The New Zealand Union of Students’ Associations (NZUSA), Tertiary Education Union (TEU) and representatives from the Tertiary Education Action Group Aotearoa (TEAGA) have launched a joint Precarious Academic Work Survey.
The survey is part of the joint campaign, ‘No Prospect[u]s’, aimed at bringing about awareness of tertiary staff working in casualised academic labour with the collective aim of improving the lives of academic staff and increasing opportunities for full-time work.
The campaign comes at a time where many students and early career researchers are facing uncertainty in their employment. Postgraduates employed by New Zealand’s tertiary education institutes often work on part-time, fixed-term or casual contracts that do not reflect the level of skill and time required, to effectively carry out the responsibilities that are associated with academic work. A recent survey conducted by the Otago Tutors and Demonstrators’ Network found only 35% of tutors were paid for preparing for a tutorial or demonstration.
“With large numbers of postgraduate and early career researchers in debt, and with minimal academic work opportunities due to COVID and a greying academy, casualisation is becoming increasingly common” says NZUSA’s National Education Officer, Ellen Dixon.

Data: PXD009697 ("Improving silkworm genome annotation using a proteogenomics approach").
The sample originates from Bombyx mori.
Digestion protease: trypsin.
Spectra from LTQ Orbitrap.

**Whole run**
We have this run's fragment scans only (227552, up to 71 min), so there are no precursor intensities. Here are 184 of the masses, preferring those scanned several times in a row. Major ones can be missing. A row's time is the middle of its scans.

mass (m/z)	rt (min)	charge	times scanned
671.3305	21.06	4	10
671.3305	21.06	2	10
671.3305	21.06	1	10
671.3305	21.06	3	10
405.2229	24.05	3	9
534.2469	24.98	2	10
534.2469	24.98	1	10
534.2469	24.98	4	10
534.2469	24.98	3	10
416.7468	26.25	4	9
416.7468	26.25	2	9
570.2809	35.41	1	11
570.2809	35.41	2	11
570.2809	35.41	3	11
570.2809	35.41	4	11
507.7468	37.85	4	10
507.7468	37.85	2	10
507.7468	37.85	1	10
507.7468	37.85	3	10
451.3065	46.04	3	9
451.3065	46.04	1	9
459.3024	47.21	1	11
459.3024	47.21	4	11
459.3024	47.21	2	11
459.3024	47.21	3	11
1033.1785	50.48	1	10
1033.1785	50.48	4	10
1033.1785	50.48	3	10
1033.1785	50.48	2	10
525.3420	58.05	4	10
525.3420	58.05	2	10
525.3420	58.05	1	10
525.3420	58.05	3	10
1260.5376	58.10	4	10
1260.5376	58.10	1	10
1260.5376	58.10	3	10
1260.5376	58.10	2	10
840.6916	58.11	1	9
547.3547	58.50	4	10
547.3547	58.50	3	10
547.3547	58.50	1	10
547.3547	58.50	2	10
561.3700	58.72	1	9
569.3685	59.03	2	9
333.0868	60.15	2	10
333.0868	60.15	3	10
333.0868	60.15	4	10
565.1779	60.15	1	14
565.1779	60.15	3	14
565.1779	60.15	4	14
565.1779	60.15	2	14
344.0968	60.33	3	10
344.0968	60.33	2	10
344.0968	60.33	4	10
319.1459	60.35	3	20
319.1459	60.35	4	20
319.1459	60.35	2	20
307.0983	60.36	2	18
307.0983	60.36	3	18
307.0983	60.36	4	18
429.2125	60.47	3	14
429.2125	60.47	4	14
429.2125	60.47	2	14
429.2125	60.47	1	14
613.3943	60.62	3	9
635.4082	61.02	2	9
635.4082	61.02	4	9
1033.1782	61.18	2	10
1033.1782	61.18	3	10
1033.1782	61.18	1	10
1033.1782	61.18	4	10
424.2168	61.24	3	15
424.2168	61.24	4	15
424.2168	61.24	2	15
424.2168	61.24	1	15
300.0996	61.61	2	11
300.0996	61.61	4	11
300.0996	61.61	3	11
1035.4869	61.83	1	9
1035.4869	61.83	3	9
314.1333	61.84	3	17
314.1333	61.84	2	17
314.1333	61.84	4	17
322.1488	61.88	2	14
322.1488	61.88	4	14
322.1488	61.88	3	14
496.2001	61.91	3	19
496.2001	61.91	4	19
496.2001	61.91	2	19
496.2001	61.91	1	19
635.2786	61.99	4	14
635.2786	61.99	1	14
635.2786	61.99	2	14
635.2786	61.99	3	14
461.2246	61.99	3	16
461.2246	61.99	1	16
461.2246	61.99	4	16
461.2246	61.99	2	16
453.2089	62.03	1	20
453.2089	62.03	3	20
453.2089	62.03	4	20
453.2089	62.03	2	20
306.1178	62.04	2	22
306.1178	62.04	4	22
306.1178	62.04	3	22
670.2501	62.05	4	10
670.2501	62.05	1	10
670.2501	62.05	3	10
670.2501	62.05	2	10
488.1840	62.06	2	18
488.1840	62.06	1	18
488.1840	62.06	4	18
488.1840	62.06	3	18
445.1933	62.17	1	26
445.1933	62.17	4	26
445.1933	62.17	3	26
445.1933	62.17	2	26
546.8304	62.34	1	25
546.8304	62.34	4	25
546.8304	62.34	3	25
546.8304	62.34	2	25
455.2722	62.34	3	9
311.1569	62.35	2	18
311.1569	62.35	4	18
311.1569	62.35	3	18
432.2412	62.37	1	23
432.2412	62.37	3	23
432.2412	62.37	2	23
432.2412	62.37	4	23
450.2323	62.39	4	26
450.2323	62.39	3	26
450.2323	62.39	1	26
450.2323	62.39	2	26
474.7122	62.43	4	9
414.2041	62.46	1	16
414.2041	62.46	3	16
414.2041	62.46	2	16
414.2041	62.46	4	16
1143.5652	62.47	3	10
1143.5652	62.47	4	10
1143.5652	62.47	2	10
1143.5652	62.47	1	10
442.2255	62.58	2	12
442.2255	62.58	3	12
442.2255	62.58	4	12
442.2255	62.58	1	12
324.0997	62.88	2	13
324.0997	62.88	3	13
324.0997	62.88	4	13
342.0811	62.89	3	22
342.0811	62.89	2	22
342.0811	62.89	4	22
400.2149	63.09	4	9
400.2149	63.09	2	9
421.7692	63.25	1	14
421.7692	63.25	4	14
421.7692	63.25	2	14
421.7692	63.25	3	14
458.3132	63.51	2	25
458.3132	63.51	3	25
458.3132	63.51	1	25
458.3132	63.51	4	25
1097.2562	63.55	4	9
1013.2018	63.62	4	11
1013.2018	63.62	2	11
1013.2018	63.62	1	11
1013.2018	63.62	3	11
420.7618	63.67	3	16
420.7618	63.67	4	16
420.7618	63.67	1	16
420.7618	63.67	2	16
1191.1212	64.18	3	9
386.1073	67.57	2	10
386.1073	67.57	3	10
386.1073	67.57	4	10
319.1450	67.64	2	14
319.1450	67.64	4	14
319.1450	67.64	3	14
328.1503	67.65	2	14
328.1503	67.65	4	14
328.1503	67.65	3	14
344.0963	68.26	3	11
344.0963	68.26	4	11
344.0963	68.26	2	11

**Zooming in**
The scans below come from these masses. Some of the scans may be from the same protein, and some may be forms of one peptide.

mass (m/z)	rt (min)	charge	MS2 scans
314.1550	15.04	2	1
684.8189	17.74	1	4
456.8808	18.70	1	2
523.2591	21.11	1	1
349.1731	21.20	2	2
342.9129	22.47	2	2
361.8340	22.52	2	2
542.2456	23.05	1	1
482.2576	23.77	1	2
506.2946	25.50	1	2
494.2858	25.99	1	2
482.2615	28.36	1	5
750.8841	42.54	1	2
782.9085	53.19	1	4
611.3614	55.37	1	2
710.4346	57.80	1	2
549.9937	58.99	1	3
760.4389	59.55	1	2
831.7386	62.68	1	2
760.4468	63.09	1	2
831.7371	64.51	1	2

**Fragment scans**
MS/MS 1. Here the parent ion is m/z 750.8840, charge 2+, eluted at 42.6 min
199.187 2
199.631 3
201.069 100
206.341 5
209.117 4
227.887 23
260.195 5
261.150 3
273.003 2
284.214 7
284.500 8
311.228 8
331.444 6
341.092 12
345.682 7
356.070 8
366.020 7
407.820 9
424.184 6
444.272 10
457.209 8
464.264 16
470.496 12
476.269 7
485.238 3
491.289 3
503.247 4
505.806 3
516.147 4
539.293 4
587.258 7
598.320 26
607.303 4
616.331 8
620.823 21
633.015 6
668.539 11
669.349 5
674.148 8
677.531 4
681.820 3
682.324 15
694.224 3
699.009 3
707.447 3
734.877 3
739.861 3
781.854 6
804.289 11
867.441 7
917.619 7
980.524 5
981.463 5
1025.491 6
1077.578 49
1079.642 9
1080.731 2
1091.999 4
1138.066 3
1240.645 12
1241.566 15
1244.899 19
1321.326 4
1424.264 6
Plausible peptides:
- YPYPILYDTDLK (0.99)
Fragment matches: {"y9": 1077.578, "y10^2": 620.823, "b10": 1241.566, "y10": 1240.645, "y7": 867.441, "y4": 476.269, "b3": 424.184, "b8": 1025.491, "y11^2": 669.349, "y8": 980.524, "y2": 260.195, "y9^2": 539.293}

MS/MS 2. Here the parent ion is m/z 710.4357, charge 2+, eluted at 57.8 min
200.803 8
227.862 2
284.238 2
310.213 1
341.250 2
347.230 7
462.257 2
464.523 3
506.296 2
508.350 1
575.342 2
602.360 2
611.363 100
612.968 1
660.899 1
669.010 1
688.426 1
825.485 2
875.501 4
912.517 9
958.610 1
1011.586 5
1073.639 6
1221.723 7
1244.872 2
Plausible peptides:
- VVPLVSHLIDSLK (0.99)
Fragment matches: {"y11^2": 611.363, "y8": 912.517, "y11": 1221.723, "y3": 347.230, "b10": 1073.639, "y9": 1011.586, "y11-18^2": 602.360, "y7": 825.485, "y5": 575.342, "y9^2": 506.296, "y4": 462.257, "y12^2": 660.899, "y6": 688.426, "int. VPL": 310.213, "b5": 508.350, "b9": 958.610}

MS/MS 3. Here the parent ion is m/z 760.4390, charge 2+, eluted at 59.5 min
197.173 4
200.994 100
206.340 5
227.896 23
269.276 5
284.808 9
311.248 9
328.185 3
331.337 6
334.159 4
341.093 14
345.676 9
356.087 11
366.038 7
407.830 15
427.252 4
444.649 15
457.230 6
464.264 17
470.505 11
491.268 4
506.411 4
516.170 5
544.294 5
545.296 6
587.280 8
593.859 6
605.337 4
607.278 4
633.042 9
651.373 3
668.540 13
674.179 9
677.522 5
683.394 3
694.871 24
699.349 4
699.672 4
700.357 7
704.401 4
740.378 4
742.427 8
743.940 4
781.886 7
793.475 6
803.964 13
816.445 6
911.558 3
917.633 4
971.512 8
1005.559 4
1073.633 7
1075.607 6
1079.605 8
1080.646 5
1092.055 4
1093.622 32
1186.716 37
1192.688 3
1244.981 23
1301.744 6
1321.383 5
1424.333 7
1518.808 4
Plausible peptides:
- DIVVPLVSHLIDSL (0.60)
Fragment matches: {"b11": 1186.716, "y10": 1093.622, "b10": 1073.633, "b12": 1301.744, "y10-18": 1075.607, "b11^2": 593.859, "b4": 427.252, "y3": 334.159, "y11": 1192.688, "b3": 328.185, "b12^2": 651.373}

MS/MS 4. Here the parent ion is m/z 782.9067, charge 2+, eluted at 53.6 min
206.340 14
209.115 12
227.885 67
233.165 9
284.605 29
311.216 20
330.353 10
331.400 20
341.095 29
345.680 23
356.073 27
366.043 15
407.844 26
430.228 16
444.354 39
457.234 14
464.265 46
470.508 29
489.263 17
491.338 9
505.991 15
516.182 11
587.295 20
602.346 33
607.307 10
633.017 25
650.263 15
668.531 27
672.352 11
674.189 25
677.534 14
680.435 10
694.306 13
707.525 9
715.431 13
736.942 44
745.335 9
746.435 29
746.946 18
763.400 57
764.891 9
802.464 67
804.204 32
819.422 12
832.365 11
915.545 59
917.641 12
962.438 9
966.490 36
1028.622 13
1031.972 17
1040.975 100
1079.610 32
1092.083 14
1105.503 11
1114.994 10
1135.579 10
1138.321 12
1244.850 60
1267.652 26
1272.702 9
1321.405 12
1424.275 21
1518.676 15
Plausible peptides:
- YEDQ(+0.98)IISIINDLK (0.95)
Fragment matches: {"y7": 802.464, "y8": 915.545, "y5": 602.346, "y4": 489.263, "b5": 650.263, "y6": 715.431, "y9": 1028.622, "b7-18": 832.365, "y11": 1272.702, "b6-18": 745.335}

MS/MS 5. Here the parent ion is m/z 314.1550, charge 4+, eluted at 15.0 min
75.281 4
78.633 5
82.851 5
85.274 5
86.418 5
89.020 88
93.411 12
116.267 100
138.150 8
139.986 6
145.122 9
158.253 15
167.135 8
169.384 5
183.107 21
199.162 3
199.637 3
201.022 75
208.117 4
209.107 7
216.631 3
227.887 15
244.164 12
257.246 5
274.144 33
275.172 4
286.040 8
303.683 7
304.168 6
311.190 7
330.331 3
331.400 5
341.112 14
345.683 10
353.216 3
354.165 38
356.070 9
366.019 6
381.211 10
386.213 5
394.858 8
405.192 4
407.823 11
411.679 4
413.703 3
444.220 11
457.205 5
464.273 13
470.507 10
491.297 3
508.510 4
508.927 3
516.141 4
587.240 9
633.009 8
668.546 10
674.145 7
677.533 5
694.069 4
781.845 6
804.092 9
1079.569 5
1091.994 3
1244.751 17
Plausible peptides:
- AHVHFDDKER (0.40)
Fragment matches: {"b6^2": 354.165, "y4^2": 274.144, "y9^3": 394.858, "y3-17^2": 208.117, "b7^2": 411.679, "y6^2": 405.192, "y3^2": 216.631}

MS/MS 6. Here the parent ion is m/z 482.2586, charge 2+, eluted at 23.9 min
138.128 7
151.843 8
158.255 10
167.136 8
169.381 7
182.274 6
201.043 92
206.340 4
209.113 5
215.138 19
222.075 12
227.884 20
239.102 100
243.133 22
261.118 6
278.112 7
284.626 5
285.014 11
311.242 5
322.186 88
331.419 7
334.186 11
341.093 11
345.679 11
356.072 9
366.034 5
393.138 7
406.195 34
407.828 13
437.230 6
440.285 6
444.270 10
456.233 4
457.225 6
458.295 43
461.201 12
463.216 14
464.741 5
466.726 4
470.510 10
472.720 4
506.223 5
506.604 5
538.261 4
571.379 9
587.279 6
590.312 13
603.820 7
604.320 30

Dixon, a Doctoral Scholar from Victoria University of Wellington, says that “postgrads and post-docs are taking on multiple casual contracts at their provider because they are in debt. They have minimal access to resources, are labeled “half-staff”, and are often not remunerated for all of their hours. Many also suffer from mental health and general illness issues due to workplace stress. This is just not good enough”.
The survey is a result of work carried out over a number of months by NZUSA, TEU and TEAGA - with researchers from across Aotearoa - and aims to provide mechanisms to empower precarious workers in sharing their experiences and pushing for change.
Chair of TEAGA and Doctoral Scholar at the University of Auckland, Luke Oldfield, says “this survey is about establishing what those at the coalface view the tertiary sector as, and what the future of an academic career looks like in our universities. Until now, policy makers are relying on guess work as to determine the size and scope of precarity in the university sector. This is our chance to rectify that”.
The survey will run until October 22nd, 2021.
An interim report from the survey will be tabled in the first week of December.